Between 1942 and 1945, more than 32,000 male migrant workers were transported to the Brazilian Amazon from the country’s Northeast, in the largest state-sponsored relocation of free labor in Brazilian history. These men were charged with supplying the United States with latex tapped from wild rubber trees, as part of a wartime campaign underwritten by the U.S. government.1 This essay investigates how notions of gender shaped the formulation of the wartime migration project, the formation of regional labor markets, and the historical experiences of the migrants.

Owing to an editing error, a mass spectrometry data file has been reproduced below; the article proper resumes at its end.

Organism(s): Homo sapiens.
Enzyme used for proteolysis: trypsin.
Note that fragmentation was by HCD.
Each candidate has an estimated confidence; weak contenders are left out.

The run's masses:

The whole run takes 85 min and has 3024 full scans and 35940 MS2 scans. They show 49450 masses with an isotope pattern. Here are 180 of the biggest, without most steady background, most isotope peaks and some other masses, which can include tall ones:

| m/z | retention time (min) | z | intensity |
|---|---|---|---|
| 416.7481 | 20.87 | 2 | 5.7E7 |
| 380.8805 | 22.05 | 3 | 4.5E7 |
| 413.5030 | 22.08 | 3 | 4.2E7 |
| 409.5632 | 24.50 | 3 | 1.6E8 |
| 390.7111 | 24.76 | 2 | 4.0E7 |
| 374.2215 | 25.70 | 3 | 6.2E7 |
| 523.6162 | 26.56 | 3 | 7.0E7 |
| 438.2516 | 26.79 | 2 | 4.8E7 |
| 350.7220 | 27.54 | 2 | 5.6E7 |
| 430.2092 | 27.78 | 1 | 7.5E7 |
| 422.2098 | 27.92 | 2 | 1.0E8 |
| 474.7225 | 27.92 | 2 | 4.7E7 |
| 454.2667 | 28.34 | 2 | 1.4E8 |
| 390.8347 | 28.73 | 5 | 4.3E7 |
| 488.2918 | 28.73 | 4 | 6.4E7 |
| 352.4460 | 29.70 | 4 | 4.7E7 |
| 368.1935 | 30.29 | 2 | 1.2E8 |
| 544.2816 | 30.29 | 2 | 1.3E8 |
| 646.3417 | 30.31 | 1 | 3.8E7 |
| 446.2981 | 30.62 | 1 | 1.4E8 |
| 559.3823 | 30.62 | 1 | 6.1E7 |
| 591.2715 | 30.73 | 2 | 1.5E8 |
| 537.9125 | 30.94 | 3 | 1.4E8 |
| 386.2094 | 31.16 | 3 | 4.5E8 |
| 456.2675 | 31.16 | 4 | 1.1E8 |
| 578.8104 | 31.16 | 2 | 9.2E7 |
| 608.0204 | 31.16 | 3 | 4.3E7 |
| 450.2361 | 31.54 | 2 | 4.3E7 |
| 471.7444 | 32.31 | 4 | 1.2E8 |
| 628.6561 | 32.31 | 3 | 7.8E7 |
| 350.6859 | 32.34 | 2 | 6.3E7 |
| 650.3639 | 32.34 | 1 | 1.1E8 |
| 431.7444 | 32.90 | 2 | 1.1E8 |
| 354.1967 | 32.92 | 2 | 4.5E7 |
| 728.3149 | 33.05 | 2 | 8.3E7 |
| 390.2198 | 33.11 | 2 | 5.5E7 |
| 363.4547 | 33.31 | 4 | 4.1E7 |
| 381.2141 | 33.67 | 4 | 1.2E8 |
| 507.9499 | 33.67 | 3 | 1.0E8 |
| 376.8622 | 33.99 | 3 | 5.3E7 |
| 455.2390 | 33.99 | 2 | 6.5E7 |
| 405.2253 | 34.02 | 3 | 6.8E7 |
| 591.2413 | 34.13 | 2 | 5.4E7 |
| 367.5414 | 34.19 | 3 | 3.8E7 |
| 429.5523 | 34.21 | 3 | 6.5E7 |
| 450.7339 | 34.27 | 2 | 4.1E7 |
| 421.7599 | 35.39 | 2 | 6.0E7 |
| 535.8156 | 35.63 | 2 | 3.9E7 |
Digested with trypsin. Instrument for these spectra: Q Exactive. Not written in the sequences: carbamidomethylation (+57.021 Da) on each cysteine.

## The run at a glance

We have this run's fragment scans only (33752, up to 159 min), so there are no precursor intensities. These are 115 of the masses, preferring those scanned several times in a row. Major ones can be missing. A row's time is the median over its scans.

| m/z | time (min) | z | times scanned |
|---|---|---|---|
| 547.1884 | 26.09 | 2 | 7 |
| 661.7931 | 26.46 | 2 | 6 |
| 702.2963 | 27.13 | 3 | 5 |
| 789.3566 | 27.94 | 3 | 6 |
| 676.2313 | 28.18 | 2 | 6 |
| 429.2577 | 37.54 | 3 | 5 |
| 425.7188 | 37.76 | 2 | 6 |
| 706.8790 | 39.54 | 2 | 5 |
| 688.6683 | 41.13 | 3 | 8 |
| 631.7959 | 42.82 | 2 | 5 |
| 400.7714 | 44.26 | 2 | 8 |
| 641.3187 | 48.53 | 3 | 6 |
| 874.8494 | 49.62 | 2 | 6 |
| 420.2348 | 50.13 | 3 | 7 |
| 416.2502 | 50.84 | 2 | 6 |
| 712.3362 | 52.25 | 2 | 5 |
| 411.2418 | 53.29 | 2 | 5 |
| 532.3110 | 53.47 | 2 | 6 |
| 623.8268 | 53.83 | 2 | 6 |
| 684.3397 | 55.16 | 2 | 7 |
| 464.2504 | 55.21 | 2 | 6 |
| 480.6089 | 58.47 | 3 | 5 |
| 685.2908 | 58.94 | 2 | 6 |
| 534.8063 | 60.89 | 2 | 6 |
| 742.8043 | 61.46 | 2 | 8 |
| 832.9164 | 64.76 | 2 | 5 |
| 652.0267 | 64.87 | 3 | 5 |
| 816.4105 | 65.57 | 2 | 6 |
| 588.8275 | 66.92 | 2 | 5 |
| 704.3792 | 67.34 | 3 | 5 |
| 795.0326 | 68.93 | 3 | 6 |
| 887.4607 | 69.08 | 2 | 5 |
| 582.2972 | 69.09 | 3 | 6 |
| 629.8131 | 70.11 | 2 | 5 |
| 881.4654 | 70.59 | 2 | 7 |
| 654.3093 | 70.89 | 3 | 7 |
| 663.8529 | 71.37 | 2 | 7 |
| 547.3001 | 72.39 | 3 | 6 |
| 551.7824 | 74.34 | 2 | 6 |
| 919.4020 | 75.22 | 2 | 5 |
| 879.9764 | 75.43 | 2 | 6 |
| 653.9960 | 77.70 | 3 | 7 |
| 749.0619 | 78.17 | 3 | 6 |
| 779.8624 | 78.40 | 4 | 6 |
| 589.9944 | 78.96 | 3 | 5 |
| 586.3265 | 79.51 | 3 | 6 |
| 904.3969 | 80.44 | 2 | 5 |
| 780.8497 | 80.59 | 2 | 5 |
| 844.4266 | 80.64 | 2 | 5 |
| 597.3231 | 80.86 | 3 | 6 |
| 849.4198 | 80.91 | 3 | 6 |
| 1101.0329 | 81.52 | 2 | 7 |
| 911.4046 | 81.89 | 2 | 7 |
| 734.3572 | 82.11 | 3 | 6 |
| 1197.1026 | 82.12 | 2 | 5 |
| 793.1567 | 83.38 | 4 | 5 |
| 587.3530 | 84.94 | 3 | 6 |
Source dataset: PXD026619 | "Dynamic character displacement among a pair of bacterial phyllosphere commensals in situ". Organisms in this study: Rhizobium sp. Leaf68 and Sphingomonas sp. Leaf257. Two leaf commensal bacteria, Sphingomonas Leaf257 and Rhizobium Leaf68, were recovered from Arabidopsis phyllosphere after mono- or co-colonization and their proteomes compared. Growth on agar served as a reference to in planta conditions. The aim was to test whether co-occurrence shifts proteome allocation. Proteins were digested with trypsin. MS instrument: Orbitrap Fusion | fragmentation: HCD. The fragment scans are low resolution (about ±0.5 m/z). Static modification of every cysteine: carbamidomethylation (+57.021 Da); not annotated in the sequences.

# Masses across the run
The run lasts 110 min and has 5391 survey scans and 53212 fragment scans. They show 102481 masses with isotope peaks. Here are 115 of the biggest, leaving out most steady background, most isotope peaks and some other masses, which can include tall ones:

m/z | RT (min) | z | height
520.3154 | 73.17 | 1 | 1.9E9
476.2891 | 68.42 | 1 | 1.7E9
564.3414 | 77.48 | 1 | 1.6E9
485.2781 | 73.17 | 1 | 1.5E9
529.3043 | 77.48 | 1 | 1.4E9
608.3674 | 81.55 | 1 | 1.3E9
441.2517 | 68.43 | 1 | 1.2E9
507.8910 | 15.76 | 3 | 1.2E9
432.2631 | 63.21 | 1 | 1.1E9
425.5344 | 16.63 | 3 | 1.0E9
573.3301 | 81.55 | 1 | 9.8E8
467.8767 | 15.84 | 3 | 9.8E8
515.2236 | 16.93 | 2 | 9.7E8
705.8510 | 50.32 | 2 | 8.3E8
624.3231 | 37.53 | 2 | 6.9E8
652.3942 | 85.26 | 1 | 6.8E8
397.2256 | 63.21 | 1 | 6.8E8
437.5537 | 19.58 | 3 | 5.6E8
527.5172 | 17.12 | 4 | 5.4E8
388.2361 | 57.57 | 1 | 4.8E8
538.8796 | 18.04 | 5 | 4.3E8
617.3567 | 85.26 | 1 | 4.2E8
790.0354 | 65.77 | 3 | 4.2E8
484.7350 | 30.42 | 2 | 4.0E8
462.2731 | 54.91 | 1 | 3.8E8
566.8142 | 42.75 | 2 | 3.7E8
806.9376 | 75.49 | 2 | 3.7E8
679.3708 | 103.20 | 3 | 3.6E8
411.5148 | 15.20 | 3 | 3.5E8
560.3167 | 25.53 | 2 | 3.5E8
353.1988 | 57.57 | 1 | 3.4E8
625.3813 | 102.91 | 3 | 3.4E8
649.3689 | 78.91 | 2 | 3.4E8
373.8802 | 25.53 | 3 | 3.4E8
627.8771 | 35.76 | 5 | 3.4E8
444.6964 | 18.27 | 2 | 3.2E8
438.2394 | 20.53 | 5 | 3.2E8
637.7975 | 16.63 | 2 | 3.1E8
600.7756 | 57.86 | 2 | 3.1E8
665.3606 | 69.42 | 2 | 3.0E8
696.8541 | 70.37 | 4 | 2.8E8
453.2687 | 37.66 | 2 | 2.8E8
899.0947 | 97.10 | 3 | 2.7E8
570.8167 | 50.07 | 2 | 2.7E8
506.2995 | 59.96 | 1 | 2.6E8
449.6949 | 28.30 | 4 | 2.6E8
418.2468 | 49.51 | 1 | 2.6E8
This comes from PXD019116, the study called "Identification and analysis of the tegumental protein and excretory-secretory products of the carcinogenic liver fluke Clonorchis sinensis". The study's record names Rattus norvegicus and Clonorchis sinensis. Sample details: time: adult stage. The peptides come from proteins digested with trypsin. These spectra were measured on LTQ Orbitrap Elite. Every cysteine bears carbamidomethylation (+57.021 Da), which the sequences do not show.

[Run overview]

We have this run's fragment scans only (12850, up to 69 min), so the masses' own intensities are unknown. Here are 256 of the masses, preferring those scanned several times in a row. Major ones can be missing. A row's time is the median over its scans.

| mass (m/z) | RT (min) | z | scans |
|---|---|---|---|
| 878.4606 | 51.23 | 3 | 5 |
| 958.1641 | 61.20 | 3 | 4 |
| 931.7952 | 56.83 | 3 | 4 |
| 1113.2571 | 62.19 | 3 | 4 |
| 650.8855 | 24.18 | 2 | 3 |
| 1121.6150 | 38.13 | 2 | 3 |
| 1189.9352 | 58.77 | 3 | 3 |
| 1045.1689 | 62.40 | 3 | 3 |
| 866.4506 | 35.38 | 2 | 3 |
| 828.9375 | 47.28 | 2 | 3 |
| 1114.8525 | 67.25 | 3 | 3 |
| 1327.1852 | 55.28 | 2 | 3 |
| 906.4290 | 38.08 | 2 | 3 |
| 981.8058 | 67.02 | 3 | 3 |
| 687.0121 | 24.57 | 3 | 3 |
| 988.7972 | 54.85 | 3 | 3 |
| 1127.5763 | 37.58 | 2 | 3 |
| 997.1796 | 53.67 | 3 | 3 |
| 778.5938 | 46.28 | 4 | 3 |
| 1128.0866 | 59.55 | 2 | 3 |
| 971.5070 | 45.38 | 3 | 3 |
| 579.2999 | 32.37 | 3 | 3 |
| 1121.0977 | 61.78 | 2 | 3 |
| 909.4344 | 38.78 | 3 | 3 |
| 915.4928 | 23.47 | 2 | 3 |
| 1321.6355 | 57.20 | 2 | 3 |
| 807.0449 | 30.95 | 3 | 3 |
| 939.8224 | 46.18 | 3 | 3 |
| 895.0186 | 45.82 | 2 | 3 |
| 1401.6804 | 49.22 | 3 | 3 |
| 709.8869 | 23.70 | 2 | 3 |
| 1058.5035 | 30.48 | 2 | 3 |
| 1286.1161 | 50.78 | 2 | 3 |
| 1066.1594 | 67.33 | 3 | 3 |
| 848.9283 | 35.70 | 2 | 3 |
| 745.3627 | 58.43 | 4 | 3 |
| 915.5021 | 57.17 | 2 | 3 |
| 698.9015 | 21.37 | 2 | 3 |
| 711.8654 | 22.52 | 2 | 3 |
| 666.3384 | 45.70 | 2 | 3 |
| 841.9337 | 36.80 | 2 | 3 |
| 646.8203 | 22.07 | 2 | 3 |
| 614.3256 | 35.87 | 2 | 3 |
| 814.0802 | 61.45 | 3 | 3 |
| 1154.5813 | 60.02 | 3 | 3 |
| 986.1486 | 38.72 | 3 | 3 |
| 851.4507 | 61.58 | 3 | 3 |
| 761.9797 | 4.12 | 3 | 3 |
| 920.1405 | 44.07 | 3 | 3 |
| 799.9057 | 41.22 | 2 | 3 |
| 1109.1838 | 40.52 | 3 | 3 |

Interregional migration is a key factor in understanding major changes in late-twentieth-century Brazil, including industrial development, proletarianization, frontier expansion, shifting patterns of political participation, and the transformation of individual subjectivities. Between 1960 and 1980 alone, 29.4 million Brazilians — a population larger than most Latin American nations — migrated from the countryside to the cities, in...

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